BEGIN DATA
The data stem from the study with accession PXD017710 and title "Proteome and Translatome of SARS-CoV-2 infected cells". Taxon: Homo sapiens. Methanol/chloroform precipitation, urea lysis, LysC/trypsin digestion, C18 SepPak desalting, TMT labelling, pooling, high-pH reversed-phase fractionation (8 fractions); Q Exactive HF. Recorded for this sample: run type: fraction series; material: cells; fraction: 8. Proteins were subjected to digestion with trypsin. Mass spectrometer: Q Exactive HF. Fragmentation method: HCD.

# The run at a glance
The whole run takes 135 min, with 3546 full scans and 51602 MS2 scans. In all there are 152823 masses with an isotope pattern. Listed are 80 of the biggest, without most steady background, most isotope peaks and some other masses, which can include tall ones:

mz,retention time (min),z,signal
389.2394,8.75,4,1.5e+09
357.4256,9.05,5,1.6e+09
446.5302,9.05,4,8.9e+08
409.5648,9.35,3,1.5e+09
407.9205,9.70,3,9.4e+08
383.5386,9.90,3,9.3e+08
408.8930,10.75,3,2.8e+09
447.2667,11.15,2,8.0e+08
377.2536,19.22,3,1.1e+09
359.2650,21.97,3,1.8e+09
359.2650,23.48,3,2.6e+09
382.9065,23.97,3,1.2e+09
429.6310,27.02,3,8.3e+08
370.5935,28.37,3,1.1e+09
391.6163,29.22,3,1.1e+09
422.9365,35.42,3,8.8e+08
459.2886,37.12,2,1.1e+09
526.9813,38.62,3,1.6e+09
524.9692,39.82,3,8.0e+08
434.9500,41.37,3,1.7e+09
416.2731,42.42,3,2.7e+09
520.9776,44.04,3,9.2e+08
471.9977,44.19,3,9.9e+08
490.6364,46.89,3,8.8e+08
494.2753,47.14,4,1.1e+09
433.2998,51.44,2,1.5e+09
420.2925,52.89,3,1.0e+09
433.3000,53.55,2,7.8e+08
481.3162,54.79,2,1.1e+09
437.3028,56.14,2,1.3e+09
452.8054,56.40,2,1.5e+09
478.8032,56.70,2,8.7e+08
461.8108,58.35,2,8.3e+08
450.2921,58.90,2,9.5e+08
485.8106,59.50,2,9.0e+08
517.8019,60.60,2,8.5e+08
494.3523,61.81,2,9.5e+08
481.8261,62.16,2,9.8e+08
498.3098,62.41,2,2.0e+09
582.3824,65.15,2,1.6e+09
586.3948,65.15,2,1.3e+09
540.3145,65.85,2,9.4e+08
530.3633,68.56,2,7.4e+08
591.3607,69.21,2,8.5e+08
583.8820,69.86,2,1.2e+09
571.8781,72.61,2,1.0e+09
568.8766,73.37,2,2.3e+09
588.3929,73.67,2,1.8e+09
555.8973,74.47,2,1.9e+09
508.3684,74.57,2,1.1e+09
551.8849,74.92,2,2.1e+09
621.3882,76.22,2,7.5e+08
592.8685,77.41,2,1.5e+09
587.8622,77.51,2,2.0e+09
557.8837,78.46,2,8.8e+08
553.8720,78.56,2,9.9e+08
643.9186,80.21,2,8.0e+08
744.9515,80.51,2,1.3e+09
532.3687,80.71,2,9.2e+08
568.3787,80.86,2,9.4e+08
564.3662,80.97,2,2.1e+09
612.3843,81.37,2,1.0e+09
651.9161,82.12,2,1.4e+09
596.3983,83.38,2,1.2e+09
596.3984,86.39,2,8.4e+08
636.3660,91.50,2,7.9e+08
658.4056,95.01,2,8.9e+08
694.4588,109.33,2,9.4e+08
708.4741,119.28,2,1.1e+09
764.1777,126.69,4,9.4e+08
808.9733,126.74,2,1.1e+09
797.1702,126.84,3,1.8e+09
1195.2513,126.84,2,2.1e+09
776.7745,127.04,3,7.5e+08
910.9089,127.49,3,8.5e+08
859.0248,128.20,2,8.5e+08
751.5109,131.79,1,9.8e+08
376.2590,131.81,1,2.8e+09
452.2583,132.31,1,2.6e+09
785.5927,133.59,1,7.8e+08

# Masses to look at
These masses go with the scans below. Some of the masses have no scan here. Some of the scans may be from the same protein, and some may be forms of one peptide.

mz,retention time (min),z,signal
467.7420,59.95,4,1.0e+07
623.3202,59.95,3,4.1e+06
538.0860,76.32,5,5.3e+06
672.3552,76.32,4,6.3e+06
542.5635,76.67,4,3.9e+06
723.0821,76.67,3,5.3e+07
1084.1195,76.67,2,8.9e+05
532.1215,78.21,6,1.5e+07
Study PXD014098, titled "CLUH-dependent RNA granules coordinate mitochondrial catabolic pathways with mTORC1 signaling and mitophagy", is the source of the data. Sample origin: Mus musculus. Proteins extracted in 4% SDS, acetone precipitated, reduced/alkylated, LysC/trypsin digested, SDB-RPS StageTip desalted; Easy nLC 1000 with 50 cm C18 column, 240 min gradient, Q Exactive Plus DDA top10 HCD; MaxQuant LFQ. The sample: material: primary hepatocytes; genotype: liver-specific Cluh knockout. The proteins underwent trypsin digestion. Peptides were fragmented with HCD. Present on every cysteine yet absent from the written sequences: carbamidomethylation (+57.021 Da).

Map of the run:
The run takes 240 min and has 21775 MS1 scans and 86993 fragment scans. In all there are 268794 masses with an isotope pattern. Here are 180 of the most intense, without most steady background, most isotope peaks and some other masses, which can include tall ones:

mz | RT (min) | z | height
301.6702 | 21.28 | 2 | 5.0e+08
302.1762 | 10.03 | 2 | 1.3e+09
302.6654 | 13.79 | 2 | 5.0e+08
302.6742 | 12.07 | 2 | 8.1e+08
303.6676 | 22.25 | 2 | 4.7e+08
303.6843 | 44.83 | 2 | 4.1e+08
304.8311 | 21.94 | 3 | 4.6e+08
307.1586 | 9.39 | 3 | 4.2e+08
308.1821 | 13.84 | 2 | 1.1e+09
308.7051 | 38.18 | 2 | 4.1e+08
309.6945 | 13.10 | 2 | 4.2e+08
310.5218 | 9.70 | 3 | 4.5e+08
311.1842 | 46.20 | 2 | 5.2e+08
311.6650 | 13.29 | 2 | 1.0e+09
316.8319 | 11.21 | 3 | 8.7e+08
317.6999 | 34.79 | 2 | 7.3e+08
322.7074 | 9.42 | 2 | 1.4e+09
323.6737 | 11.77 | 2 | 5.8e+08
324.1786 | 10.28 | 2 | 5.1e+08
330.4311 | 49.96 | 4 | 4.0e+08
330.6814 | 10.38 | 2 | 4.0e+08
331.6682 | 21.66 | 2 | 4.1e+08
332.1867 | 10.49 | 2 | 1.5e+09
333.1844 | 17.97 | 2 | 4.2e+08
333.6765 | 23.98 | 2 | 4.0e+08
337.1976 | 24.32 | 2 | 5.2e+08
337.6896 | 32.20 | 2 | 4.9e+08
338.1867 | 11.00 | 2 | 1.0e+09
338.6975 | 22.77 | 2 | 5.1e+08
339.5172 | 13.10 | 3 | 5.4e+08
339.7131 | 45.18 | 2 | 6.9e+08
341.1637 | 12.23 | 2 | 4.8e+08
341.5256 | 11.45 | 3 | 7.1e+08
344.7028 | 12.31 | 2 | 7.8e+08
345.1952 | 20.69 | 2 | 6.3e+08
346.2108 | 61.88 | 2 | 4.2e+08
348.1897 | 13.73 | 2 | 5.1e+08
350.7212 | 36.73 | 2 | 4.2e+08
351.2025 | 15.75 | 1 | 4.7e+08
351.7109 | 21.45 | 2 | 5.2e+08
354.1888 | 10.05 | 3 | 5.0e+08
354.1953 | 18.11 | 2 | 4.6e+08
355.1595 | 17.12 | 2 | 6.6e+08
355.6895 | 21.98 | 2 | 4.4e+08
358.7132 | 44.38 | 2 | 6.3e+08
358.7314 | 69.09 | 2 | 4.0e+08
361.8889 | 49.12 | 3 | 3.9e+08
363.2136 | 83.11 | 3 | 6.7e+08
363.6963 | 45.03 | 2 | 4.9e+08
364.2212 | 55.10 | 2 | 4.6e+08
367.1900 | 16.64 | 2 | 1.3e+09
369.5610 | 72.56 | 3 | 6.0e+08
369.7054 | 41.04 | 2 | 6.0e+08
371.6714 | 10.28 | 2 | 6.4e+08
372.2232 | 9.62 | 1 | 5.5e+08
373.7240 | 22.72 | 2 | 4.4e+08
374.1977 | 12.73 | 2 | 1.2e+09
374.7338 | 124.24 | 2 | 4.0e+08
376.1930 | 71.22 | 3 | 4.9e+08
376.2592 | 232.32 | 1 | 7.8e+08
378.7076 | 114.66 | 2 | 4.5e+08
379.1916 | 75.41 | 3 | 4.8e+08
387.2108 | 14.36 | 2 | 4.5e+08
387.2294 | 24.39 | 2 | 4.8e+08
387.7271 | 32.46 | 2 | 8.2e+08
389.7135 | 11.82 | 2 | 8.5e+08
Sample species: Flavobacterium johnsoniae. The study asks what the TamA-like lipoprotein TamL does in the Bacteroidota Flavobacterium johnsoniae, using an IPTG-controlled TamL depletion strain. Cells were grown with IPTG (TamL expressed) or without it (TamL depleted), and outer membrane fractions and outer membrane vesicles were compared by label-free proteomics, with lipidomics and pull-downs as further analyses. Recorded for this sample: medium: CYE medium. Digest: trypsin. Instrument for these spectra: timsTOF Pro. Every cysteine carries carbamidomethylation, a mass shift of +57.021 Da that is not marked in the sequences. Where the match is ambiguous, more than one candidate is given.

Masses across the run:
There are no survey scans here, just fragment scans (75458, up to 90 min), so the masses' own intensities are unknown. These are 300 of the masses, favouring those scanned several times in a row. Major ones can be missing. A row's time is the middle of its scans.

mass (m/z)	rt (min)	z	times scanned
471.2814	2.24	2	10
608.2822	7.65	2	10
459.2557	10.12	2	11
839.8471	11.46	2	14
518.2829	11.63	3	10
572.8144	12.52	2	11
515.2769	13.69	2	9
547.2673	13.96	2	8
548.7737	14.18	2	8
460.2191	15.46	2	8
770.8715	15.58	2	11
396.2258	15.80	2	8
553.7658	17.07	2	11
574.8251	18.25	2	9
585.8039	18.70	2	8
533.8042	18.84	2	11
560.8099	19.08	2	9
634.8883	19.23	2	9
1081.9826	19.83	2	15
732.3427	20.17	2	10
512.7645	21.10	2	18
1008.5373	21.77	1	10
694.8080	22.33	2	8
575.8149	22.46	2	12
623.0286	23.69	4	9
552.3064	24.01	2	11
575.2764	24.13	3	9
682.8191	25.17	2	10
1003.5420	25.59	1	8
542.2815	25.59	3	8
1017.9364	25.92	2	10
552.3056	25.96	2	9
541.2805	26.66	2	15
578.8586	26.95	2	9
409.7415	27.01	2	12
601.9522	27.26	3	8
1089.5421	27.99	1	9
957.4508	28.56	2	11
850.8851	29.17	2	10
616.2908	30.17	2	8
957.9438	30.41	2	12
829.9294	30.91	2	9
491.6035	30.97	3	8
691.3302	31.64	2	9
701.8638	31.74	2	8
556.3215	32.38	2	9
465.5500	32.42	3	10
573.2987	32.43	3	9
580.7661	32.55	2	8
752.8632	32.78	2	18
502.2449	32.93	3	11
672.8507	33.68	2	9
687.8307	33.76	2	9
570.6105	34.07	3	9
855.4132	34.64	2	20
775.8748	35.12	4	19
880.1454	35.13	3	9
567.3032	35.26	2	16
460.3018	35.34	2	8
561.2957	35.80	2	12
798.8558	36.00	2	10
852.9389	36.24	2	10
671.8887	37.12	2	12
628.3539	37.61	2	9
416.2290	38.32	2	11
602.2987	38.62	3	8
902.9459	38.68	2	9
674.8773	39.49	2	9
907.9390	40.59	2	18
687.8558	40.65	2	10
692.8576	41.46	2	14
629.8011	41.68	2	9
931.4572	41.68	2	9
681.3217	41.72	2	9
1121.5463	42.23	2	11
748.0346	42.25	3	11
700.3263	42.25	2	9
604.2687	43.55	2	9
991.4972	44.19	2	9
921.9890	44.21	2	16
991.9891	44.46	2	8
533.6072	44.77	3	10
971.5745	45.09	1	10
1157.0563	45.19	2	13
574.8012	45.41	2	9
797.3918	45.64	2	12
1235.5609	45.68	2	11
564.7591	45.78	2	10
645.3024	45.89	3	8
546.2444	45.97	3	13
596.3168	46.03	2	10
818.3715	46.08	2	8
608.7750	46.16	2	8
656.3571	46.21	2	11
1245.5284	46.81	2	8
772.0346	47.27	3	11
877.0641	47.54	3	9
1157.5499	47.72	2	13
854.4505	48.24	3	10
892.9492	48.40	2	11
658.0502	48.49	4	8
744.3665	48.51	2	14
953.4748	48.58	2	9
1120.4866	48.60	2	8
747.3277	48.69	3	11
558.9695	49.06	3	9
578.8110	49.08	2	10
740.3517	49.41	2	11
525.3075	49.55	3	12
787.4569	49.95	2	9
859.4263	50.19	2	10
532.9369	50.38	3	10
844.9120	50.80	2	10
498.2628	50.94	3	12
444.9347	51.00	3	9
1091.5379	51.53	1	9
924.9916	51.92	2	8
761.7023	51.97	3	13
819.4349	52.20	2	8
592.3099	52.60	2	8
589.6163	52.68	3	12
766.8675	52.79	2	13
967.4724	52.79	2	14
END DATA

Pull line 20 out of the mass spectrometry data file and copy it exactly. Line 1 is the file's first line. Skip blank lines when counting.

422.9365,35.42,3,8.8e+08